Republican insiders always knew it would be a major mistake to pin their hopes for unseating Florida Senator Bill Nelson, a supposedly vulnerable Democrat, on one of the most bizarre players in American politics.

Now, they’re being reminded that they should have trusted their instincts.

U.S. Representative Katharine Harris, the former Florida Secretary of State who used her position to undermine the 2000 recount process and prepare the way for the Supreme Court to hand the state’s electoral votes and the presidency to George Bush, elbowed her way into the Senate contest last year. Harris was never the party’s first choice but, over time, as other serious contenders dropped back, she emerged as the likely GOP nominee. By January, Presidential Brother-in-Chief Jeb Bush was proclaiming his "strong support" for Harris.

But Harris remained as strange as ever, aggressively flirting with Sean Hannity in appearances on the Fox News personality’s television program, referring to her campaign as a "grassfire" and promising to work as a senator to make sure federal judges don’t "make laws" from the bench — apparently forgetting the Supreme Court’s unprecedented intervention in the case of Bush v. Gore.

Now, it looks as if Harris may be preparing to exit the race she worked so hard to make her own.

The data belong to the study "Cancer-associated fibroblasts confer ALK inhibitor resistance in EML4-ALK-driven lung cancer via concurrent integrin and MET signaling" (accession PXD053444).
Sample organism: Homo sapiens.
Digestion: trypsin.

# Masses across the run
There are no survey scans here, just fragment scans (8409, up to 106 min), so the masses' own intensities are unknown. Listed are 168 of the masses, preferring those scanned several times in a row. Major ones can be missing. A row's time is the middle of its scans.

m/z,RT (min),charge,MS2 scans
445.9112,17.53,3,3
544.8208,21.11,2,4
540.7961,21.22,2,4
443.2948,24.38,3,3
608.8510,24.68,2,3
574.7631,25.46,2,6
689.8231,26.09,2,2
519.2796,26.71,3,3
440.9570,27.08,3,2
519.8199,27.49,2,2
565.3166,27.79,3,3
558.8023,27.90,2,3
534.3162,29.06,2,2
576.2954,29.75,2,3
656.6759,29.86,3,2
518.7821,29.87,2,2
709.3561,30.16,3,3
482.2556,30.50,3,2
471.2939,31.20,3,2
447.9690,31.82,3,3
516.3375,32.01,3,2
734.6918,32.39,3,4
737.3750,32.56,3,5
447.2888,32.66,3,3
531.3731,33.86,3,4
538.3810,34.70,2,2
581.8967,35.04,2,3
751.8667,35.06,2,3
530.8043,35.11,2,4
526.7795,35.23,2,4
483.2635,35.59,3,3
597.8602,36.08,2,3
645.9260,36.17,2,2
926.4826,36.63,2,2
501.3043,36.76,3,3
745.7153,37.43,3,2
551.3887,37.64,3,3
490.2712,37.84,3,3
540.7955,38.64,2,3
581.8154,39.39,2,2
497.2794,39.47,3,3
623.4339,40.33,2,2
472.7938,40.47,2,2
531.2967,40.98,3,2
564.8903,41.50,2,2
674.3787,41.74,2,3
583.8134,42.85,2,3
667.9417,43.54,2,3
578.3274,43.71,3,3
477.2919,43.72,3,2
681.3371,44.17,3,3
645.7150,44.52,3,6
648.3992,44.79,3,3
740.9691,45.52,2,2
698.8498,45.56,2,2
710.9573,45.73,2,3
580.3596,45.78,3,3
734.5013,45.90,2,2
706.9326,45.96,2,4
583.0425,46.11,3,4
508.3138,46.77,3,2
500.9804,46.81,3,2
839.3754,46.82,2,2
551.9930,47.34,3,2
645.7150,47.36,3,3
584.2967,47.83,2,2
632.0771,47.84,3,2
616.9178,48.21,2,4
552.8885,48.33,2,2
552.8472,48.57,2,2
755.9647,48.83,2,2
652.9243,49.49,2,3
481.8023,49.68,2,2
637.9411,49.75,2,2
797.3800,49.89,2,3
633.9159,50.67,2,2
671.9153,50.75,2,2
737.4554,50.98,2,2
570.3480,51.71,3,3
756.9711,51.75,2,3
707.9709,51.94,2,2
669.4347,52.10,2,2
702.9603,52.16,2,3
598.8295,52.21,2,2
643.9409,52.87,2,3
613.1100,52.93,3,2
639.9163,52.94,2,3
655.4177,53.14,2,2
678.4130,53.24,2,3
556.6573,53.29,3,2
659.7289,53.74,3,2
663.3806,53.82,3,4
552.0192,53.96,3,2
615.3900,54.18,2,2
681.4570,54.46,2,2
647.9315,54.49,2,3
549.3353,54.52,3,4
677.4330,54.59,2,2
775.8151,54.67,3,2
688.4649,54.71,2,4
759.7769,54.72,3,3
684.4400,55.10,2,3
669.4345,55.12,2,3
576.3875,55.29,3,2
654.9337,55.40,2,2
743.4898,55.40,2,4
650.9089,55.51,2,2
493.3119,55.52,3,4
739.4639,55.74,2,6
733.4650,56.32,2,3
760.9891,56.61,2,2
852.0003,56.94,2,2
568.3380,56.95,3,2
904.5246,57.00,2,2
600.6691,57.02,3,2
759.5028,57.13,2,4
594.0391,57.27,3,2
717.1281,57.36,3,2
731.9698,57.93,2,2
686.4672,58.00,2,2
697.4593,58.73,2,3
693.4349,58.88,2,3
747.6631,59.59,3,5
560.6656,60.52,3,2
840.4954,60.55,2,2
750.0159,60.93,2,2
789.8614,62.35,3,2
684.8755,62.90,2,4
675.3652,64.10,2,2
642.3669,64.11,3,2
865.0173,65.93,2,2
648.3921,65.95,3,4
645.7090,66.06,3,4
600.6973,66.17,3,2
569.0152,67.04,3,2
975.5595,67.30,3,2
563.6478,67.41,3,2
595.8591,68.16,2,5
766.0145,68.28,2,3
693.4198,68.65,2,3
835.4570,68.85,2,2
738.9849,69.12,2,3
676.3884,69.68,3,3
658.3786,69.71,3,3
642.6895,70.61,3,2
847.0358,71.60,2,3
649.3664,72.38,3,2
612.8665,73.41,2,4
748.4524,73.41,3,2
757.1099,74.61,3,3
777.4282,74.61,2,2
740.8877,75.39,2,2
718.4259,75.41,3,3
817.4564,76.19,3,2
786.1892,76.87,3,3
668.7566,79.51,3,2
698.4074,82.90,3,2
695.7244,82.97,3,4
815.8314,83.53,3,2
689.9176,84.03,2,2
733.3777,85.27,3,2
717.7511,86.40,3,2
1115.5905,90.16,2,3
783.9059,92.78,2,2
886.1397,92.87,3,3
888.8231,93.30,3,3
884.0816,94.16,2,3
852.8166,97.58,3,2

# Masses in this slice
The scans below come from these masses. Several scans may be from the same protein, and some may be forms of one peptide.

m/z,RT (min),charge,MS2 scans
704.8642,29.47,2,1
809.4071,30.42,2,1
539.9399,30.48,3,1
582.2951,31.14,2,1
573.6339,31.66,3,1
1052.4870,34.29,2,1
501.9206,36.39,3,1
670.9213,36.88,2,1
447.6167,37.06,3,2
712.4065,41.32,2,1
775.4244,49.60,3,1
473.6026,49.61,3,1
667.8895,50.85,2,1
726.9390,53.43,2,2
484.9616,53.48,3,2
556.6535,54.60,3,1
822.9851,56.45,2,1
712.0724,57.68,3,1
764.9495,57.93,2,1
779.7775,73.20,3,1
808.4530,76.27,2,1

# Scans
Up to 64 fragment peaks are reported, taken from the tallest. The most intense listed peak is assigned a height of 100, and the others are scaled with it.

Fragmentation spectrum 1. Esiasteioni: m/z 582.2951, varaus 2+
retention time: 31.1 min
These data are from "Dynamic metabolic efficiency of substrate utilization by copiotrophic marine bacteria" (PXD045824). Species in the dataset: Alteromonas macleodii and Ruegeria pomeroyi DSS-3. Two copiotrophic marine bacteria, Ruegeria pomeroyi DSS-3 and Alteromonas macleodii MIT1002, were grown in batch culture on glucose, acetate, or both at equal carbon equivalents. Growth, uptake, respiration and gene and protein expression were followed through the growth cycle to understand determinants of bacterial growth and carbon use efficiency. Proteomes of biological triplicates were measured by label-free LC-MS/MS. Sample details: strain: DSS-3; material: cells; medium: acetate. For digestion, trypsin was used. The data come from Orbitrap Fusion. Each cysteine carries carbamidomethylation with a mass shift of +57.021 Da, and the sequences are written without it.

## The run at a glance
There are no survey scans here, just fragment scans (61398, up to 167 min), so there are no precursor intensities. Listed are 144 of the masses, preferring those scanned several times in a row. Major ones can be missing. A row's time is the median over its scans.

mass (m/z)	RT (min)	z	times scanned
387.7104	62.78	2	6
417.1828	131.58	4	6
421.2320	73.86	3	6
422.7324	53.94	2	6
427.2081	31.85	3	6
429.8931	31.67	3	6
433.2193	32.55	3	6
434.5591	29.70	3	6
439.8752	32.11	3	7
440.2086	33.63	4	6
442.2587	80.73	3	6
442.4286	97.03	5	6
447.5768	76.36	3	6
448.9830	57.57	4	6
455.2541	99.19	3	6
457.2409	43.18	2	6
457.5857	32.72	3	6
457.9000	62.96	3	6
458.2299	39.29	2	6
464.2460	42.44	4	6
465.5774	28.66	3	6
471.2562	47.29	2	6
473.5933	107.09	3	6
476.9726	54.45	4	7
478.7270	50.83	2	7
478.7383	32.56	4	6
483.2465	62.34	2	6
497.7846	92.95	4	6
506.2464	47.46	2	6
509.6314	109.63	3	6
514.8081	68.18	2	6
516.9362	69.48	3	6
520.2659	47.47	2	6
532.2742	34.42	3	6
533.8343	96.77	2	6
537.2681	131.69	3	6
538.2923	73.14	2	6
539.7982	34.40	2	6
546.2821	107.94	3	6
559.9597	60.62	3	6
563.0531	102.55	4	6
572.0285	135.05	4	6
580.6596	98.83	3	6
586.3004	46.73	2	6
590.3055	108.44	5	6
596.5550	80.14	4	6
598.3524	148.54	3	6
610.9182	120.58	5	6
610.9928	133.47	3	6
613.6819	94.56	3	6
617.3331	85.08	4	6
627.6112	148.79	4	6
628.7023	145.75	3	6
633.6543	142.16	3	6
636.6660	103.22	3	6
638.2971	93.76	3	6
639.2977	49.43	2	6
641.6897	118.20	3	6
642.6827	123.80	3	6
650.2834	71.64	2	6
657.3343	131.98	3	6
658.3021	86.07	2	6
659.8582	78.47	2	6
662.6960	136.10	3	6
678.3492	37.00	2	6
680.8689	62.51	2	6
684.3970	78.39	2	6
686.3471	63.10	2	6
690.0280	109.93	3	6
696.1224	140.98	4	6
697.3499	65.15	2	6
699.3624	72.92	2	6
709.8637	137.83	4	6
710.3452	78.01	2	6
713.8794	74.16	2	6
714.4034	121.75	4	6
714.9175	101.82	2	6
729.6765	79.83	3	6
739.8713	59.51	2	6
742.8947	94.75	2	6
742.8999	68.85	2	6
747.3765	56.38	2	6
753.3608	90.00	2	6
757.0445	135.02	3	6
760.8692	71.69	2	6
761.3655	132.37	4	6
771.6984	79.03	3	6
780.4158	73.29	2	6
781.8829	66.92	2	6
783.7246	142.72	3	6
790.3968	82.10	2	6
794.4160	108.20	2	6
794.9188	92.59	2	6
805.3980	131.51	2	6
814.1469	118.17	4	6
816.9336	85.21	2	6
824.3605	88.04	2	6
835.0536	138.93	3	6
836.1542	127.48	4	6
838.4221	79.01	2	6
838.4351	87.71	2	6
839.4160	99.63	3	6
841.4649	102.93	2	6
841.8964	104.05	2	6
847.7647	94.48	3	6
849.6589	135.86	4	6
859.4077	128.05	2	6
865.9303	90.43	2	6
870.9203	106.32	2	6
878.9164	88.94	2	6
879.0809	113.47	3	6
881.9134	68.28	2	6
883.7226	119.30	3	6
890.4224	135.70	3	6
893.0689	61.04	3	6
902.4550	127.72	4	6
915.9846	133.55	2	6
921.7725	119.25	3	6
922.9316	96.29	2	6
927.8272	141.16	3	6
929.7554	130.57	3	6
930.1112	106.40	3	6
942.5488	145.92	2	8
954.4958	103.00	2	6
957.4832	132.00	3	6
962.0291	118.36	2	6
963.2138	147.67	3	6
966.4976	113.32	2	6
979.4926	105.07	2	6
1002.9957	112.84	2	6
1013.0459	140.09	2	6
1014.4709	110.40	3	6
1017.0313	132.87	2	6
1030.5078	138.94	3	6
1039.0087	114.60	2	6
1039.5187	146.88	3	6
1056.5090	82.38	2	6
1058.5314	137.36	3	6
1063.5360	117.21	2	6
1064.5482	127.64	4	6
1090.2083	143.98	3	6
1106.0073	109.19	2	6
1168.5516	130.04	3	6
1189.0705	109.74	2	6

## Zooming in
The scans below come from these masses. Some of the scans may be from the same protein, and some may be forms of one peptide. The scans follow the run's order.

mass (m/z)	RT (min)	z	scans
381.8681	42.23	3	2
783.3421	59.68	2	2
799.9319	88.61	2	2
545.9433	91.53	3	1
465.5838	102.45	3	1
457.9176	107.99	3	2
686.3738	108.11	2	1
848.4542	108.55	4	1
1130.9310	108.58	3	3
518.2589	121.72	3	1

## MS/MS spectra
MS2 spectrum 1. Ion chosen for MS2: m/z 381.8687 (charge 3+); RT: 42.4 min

After it was revealed last week that Harris had accepted more than $50,000 in illegal campaign contributions from the defense contractor who bribed former U.S. Representative Duke Cunningham, R-California, Harris quickly announced that: "We’ve had some negative hits but we’ve had an overwhelming response from grassroots and leadership around the state that are saying ‘Go for it’ and that’s what we’re doing."

Then, on Saturday, the Harris campaign released a subdued statement from the candidate that said she would "prayerfully prepare with my family, friends and advisors to finalize the strategy for a major announcement next week concerning my candidacy for the US Senate."

The betting is that Harris will withdraw — with Republicans hoping against hope that she can still be replaced by a big-name candidate such as Governor Bush or Representative Mark Foley. But with Katharine Harris the watchword is always "weird" so no one is sure what she will do until the deed is done. And everyone is sure that the time and money Republicans wasted on her candidacy has strengthened Nelson’s position — no matter who his challenger turns out to be in November.